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NSW government calls on controversial talk to be cancelled

Article image for NSW government calls on controversial talk to be cancelled

The NSW government is calling on a controversial bestiality talk at the Festival of Dangerous Ideas to be cancelled.

Historian Joanna Bourke will be presenting The Last Taboo: What does loving animals mean? in a session recommended for those over the age of 16.

The bio reads in part, “Renowned historian Joanna Bourke explores the modern history of sex between humans and animals. Bourke looks at the changing meanings of ‘bestiality’ and ‘zoophilia’, and explores their psychiatric and sexual aspects as well as the ethics of animal loving. “

After Ben sent the link on to a “deeply concerned” NSW Arts Minister Ben Franklin, an investigation was ordered into the matter. (See full statement below)

Ben Fordham has uncovered quotes from the Professor’s book which include:

“Interspecies relationships can be complex, rich and fulfilling.

“Love of animals could stimulate greater love towards humans.

“There is no reason to insist that animals must possess the same understanding about intimacy as human participants.

“They may barely register the human contact at all.”

But Festival director Simon Longstaff said in a statement: “Joanna Bourke offers just three possible ways of thinking about zoophilia. As dangerous, perverted or wrong-headed. That is, in all cases, it is a matter for disapproval.” (See full statement below)

Press PLAY below to hear more details

NSW Arts Minister Ben Franklin’s full statement:

“Minister Franklin is deeply concerned by the contents of ‘The Last Taboo’ and is demanding festival organisers remove it from their program. 

“Minister Franklin supports independent artistic expression, however creative works need to be in line with community expectations and clearly ‘The Last Taboo’ does not come close to meeting those expectations.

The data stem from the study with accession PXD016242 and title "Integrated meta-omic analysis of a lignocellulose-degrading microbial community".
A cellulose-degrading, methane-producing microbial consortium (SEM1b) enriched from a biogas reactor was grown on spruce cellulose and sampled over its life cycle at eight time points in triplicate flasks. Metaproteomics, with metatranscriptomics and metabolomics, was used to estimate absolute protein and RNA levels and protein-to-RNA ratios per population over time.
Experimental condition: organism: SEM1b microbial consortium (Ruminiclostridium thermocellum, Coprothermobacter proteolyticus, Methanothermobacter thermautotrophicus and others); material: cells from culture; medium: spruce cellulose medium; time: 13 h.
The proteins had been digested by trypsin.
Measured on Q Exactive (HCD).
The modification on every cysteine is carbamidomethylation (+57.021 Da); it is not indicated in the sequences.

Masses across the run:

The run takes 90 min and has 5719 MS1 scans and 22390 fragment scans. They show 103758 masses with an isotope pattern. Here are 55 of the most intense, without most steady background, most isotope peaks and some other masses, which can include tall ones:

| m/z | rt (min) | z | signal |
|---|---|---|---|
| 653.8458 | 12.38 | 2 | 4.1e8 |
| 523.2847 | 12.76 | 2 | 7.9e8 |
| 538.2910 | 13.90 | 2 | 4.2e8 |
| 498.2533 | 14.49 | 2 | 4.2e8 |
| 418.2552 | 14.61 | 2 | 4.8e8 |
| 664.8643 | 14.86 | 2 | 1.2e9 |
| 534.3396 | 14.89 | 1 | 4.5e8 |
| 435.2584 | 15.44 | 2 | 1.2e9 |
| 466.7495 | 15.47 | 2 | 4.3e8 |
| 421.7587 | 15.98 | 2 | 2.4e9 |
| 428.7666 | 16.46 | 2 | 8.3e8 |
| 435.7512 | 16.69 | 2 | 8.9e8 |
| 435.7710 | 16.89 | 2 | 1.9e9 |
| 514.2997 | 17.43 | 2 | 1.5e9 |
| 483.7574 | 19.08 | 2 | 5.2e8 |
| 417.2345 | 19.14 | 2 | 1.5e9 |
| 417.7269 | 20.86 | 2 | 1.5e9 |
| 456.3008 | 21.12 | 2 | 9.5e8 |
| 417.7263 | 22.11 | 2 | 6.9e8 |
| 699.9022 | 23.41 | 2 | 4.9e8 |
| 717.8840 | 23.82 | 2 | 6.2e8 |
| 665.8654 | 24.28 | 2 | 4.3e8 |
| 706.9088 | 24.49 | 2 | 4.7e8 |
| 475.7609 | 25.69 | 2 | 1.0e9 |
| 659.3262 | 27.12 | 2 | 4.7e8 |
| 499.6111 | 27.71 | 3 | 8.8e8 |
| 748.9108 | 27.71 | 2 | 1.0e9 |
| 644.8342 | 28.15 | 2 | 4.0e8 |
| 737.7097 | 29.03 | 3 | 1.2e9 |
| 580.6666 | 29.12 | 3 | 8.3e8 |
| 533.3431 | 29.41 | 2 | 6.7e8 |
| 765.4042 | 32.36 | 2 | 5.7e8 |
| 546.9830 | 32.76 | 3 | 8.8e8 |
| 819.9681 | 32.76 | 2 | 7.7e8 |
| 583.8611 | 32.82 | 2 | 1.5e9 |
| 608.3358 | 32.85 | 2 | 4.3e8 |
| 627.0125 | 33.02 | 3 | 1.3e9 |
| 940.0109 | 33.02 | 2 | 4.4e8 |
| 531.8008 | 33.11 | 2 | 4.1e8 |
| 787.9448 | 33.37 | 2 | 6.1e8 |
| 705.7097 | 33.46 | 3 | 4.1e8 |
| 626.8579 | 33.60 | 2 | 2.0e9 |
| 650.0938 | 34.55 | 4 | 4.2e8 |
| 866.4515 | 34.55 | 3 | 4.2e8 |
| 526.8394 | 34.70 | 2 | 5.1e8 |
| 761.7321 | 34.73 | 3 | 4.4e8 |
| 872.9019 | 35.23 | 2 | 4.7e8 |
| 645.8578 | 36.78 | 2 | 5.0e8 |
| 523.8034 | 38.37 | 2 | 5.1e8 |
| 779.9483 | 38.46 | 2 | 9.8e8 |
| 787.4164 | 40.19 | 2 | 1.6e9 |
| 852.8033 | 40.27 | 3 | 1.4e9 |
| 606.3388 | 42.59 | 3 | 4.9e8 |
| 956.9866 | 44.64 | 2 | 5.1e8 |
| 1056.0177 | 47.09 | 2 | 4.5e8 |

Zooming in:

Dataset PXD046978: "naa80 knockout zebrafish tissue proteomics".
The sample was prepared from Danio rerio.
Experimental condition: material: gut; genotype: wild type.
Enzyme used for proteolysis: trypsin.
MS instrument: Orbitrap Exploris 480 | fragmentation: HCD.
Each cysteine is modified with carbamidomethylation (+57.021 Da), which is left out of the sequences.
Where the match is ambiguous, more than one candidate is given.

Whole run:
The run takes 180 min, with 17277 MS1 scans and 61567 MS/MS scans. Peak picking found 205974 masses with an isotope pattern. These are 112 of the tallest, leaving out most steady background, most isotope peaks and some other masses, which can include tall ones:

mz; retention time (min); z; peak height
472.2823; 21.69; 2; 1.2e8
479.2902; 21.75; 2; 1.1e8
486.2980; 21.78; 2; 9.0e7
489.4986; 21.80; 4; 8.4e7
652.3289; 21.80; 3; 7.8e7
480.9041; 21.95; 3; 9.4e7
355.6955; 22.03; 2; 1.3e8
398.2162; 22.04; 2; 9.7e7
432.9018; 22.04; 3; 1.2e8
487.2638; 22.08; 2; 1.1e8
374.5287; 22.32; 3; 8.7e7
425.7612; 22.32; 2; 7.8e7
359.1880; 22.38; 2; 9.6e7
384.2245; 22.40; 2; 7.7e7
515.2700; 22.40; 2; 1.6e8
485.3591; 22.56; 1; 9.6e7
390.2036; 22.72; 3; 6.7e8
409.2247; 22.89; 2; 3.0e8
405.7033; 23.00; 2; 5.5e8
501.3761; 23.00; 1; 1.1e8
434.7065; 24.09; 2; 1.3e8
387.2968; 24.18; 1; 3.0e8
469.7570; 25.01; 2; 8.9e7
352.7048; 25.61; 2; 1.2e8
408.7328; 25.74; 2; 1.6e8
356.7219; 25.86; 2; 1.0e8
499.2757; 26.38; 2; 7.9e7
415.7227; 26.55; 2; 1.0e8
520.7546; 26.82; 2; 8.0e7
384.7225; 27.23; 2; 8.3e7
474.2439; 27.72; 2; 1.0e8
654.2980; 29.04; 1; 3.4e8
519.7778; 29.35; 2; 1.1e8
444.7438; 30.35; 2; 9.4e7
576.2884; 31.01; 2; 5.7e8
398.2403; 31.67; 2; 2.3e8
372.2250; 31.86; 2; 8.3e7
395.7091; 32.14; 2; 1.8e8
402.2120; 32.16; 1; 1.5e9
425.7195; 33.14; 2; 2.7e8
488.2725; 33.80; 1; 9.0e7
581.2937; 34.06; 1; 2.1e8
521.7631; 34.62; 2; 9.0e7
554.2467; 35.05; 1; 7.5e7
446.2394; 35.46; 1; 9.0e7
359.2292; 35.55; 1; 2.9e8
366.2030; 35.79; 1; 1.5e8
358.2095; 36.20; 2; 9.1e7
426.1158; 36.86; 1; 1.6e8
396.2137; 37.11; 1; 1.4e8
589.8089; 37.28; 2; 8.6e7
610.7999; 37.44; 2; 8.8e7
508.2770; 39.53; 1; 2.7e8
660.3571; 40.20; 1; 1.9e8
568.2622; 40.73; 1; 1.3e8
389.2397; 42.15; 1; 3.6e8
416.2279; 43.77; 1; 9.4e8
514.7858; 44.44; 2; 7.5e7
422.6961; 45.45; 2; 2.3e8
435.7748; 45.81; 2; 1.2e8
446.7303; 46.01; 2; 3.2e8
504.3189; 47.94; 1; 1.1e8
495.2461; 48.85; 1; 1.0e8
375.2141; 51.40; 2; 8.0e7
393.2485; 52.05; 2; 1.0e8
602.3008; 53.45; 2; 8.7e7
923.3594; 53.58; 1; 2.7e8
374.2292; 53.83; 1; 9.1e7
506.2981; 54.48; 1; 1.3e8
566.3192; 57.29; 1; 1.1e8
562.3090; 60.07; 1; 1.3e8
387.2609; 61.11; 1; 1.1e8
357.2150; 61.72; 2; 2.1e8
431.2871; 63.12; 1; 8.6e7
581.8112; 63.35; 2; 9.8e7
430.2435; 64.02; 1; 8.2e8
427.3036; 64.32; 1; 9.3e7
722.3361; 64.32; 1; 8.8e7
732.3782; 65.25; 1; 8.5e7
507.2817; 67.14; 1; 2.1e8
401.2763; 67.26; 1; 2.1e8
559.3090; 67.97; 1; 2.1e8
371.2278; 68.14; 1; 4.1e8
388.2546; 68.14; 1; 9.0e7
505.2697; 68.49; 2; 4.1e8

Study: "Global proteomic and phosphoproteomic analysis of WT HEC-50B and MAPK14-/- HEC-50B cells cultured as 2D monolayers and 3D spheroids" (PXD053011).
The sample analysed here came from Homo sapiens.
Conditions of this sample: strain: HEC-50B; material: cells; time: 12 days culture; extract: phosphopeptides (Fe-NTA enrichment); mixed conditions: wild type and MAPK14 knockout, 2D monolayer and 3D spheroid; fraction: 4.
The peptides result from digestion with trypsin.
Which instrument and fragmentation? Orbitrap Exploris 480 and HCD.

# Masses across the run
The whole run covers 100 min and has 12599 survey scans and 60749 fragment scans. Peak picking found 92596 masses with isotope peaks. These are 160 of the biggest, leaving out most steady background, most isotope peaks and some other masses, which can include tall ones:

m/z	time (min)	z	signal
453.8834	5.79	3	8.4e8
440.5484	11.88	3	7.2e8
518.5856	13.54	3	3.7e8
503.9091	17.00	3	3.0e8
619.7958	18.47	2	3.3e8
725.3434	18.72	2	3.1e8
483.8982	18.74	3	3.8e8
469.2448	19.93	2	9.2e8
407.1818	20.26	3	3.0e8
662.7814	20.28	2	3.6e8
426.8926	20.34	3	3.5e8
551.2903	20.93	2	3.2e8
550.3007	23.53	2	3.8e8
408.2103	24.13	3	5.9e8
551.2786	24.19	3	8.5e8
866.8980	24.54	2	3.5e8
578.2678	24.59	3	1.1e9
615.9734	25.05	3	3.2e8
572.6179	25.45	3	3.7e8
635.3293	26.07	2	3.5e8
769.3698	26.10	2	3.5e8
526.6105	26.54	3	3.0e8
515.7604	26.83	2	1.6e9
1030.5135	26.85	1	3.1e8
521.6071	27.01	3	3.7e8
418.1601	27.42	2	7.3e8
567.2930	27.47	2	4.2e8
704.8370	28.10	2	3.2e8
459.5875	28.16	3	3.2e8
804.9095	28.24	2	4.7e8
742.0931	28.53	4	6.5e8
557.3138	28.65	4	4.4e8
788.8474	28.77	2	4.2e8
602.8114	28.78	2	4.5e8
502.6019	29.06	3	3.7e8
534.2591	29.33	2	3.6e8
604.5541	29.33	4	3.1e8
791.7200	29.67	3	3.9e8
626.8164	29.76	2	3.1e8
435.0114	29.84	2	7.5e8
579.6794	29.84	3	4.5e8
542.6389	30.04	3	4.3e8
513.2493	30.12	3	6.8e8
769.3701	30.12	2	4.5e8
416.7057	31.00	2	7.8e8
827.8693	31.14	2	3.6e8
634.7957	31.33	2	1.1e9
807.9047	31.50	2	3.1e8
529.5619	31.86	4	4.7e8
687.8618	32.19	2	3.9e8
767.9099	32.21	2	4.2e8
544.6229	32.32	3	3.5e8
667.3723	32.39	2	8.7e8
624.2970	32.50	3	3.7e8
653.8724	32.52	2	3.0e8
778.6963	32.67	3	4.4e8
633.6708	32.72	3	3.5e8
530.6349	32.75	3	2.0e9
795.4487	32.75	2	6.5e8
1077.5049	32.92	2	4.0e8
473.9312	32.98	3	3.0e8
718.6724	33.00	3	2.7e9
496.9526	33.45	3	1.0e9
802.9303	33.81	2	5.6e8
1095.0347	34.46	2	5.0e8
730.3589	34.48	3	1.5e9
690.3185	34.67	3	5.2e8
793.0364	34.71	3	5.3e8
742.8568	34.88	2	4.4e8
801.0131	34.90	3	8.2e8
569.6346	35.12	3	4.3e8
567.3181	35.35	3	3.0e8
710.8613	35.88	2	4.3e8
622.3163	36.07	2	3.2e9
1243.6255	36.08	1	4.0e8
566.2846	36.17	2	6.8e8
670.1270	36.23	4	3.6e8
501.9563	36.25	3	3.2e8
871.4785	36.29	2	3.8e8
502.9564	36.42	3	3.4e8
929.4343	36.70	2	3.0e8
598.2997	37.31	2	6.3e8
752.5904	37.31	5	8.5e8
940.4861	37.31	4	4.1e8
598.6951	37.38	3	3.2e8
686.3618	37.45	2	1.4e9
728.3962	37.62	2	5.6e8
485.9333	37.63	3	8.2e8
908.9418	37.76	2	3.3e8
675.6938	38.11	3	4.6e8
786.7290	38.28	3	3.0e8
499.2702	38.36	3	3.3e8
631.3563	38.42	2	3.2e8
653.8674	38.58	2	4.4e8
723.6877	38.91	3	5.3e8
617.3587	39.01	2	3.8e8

“The Festival of Dangerous Ideas was funded through the Festivals Relaunch Package under the previous Arts Minister last year.

“The Festivals Relaunch Package funded around 48 organisations for 50 festivals. Assessment to establish eligibility was undertaken by Create NSW along with PwC and an assessment panel. 

“Minister Franklin was unaware of the funding of The Last Taboo. His office has had no contact with the Festival of Dangerous Ideas or been updated by them regarding their program. 

“Minister Franklin has also instructed Create NSW to immediately investigate the matter.”


Festival of Dangerous Ideas full statement: 

“Festival of Dangerous Ideas (FODI) presents a line-up of international and local thinkers and culture creators who encourage debate and critical thinking.

“The FODI website program page for The Last Taboo includes an unmissable quote Prof Joanna Bourke – setting out her position on the topic. She offers just three possible ways of thinking about zoophilia – as dangerous, perverted, or wrongheaded. That is, in all cases, it is a matter for disapproval.

“This is not (and has not been presented as) a session to promote or endorse sex with animals – it is simply an examination of the history of a practice that Bourke (an eminent historian) clearly condemns. As a topic, it is neither more nor less troubling than running a session, for example, on the history of cannibalism or slavery. To suggest that a historian discussing the history of cannibalism or slavery is promoting cannibalism or slavery is absurd.

“FODI acknowledges that this presentation involves the examination of a sensitive topic. It is, after all, a festival of dangerous ideas. So, for more than ten years, the role of the Festival has been to hold space for the discussion of ideas that are uncomfortable, and yes, sometimes, taboo. But all of this is done responsibly and within boundaries. FODI does not endorse criminal acts, nor does the Festival support any act of harm towards any person or animal.”


Image: Getty